All in a Day’s Work: What Mattered to the Letter Writers
Fair wages, safe working conditions, health insurance, and paid vacations—the workers who cut, stitched, pressed, and packed Nelly Don dresses consistently expressed a sense of satisfaction, even pride, in being employees of the Donnelly Garment Company (DGC). Their letters also provide a glimpse into how their jobs allowed them to support their families through the Great Depression and pursue their own dreams.
In her two-page letter, Mildred Reece describes the poor health of her mother and husband and her family’s struggle to make ends meet. The DGC advanced her enough money to get back on her feet. “I shall never be able to thank them enough for that,” wrote Reece.
Born in February 1907, Anna L. Molle shared a house in Kansas City’s Columbus Park neighborhood with two of her siblings, Bert and Angeline. Molle’s wages from the DGC allowed her to keep the home in good repair and pay off the mortgage.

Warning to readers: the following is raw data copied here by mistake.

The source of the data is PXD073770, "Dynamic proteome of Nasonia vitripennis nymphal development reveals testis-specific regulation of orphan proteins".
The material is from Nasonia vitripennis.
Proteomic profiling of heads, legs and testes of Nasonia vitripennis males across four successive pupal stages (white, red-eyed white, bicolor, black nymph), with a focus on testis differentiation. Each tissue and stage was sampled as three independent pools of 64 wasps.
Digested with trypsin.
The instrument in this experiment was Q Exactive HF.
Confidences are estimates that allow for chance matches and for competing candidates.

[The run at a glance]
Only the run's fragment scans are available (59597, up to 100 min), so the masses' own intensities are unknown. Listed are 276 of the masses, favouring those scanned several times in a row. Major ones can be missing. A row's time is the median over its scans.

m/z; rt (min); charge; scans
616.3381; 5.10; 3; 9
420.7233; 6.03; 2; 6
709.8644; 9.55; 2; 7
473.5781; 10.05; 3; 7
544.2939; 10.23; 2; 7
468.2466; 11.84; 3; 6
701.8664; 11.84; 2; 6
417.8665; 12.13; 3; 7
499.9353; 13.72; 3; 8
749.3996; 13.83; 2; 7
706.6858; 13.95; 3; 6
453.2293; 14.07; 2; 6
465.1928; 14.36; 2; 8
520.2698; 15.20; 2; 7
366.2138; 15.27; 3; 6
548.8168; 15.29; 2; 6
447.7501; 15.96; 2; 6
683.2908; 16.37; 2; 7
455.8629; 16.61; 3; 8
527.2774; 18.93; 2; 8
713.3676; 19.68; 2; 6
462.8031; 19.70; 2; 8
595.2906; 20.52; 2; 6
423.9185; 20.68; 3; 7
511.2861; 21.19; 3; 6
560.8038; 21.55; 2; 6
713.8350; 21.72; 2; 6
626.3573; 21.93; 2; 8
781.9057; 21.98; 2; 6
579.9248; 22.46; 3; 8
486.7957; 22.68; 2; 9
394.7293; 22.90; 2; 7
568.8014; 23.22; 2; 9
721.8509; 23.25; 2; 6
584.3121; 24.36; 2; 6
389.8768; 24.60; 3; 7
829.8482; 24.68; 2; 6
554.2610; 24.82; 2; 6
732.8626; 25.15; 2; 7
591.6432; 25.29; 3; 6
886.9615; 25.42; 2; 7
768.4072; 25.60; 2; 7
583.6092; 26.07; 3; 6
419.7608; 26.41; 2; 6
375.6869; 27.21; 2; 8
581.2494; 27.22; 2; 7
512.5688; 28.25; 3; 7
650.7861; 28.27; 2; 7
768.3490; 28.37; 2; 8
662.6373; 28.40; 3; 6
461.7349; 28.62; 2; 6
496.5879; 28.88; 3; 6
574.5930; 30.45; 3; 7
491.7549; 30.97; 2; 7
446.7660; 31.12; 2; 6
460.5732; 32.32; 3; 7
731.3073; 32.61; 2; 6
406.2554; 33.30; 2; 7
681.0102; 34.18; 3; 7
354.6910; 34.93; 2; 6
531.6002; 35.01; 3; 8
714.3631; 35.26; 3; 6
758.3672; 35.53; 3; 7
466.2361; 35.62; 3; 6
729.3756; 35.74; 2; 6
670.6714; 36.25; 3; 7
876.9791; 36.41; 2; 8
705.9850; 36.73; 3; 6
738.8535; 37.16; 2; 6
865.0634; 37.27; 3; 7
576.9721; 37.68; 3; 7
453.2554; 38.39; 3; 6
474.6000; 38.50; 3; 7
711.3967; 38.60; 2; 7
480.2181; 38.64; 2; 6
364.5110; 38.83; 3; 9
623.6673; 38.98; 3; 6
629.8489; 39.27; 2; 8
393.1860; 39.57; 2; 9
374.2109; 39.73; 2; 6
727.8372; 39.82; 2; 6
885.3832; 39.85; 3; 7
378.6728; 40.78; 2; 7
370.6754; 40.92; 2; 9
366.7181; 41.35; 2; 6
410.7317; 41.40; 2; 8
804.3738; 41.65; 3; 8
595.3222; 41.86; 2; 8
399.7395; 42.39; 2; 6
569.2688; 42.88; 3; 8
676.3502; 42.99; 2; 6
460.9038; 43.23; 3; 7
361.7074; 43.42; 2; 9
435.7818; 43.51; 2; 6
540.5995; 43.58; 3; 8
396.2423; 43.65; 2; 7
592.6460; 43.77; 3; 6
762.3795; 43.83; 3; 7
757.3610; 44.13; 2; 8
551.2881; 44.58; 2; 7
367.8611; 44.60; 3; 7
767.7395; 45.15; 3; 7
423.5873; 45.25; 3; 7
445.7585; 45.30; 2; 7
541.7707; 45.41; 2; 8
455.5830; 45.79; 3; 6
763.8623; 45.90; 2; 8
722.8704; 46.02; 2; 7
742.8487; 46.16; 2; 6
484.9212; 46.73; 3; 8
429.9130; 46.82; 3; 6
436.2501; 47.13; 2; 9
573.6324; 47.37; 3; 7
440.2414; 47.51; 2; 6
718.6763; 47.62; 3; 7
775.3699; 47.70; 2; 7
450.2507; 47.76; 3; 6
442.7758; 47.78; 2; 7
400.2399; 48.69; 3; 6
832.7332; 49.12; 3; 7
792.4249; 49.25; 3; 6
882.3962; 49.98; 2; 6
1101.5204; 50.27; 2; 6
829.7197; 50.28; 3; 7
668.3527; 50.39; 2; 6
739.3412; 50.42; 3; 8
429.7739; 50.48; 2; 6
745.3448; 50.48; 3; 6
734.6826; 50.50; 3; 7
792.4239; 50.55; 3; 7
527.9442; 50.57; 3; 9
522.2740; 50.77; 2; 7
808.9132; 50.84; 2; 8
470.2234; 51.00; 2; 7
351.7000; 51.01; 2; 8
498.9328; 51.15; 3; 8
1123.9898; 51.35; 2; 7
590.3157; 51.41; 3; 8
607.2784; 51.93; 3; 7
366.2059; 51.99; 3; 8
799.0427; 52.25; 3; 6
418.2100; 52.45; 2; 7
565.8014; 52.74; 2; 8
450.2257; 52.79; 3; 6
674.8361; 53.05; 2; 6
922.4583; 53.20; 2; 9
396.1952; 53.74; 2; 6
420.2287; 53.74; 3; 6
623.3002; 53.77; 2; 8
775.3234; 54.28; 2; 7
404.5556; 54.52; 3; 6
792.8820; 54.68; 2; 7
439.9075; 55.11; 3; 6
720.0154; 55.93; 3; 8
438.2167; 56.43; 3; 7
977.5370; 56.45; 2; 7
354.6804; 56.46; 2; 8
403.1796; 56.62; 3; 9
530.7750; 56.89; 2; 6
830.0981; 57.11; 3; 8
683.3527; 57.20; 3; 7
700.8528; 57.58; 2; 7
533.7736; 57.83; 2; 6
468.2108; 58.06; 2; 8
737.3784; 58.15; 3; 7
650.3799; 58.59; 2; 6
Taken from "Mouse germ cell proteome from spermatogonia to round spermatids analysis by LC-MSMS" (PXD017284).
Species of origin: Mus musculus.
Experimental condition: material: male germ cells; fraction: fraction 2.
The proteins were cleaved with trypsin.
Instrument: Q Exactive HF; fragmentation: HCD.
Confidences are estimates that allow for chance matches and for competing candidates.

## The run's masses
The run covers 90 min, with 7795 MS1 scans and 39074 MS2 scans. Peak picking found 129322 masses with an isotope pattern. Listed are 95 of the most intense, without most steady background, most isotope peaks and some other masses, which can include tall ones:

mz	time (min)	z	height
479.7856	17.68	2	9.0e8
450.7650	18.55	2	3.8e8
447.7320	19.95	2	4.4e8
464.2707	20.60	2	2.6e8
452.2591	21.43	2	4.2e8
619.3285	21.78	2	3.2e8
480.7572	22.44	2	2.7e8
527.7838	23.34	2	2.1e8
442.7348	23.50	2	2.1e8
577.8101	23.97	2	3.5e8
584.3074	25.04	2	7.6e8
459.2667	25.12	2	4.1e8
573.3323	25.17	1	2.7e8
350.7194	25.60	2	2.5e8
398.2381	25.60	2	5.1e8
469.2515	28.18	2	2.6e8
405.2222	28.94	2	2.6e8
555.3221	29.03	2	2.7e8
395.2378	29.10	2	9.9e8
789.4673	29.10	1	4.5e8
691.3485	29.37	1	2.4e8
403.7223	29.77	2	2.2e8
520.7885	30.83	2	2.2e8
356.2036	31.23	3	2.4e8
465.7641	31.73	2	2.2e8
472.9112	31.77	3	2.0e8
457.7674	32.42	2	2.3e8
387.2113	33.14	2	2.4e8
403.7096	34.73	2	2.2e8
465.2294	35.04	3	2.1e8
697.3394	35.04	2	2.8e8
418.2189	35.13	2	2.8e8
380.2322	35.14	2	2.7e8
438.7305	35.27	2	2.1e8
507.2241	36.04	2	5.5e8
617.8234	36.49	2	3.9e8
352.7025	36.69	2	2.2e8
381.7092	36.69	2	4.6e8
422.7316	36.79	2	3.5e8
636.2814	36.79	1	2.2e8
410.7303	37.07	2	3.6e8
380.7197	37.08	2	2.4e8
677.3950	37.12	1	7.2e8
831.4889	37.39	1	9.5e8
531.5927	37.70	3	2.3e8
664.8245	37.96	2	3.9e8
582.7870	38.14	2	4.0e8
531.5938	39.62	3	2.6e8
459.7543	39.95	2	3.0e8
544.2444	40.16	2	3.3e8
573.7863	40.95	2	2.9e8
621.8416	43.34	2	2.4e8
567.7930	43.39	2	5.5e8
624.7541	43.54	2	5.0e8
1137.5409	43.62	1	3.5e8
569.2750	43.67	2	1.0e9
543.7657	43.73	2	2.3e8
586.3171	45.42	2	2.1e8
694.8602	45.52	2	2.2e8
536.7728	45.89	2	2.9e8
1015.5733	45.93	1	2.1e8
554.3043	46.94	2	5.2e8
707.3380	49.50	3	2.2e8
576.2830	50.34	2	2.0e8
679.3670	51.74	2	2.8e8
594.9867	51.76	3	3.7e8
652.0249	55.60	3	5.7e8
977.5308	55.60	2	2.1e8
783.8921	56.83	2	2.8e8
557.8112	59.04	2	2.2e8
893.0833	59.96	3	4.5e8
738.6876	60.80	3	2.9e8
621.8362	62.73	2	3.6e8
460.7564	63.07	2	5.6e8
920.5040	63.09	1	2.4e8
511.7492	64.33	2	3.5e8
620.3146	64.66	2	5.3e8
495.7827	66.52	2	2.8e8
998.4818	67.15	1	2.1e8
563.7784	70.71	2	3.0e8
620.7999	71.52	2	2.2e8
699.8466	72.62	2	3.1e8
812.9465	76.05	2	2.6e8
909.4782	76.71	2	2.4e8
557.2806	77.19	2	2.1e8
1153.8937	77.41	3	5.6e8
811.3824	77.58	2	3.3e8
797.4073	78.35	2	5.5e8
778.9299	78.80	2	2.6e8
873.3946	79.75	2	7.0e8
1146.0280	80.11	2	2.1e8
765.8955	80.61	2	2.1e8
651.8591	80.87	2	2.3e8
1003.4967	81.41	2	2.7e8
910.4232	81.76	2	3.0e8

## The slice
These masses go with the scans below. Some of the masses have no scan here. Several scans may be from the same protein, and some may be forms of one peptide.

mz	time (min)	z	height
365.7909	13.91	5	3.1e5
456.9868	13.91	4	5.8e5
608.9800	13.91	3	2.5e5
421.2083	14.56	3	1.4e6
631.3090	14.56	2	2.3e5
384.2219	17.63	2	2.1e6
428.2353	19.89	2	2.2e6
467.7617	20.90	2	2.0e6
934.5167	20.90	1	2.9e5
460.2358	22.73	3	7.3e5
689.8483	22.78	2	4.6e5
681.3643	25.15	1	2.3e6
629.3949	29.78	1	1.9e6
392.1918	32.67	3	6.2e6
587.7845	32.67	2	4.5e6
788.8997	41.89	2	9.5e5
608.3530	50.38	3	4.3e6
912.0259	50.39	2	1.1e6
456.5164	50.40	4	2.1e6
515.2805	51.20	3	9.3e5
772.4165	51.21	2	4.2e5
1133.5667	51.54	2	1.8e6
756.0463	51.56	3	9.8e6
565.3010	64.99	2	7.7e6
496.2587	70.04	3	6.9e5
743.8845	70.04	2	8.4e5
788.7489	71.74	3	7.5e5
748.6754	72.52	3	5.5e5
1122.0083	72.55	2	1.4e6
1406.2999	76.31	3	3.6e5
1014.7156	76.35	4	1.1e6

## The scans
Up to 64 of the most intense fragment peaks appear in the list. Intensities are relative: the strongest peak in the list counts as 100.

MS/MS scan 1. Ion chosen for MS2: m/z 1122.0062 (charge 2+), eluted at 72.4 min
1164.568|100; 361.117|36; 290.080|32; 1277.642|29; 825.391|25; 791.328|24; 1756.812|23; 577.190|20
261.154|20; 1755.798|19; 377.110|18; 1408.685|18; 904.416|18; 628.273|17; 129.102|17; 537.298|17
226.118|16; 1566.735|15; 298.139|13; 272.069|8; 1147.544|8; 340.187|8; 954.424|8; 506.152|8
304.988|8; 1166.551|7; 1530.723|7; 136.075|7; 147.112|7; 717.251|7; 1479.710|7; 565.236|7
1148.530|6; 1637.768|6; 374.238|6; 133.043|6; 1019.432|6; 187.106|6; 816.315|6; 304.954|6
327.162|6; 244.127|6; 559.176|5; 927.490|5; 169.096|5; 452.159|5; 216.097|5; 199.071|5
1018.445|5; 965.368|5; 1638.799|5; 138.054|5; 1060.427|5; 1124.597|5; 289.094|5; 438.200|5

A widow, Gladys H. Austin was the sole provider for her two children. Though she had worked in hotels and stores, her job at the DGC was unrivaled in terms of “good salary and pleasant work.”
Rhoda Jackson used her wages to purchase a home, and in her letter, she notes that her coworkers are also buying houses; sending children to school’ and “doing a lot of good with their earnings.” Jackson closes by expressing gratitude for the “brightness and sunshine” her job affords her and other DGC employees who joined her in affiliating with the Donnelly Garment Workers Union (DGWU) that had been organized as an alternative to the ILGWU.
A 63-year-old widow, Minnie Allen had been working at the DGC for 15 years, when she penned her letter in 1937. She declares that feels “younger and better” than when she first started sewing Nelly Don dresses. Like many of coworkers, she depended on the DGC’s steady wages to support her loved ones. She financed the educations of her two sons and supported her aging mother.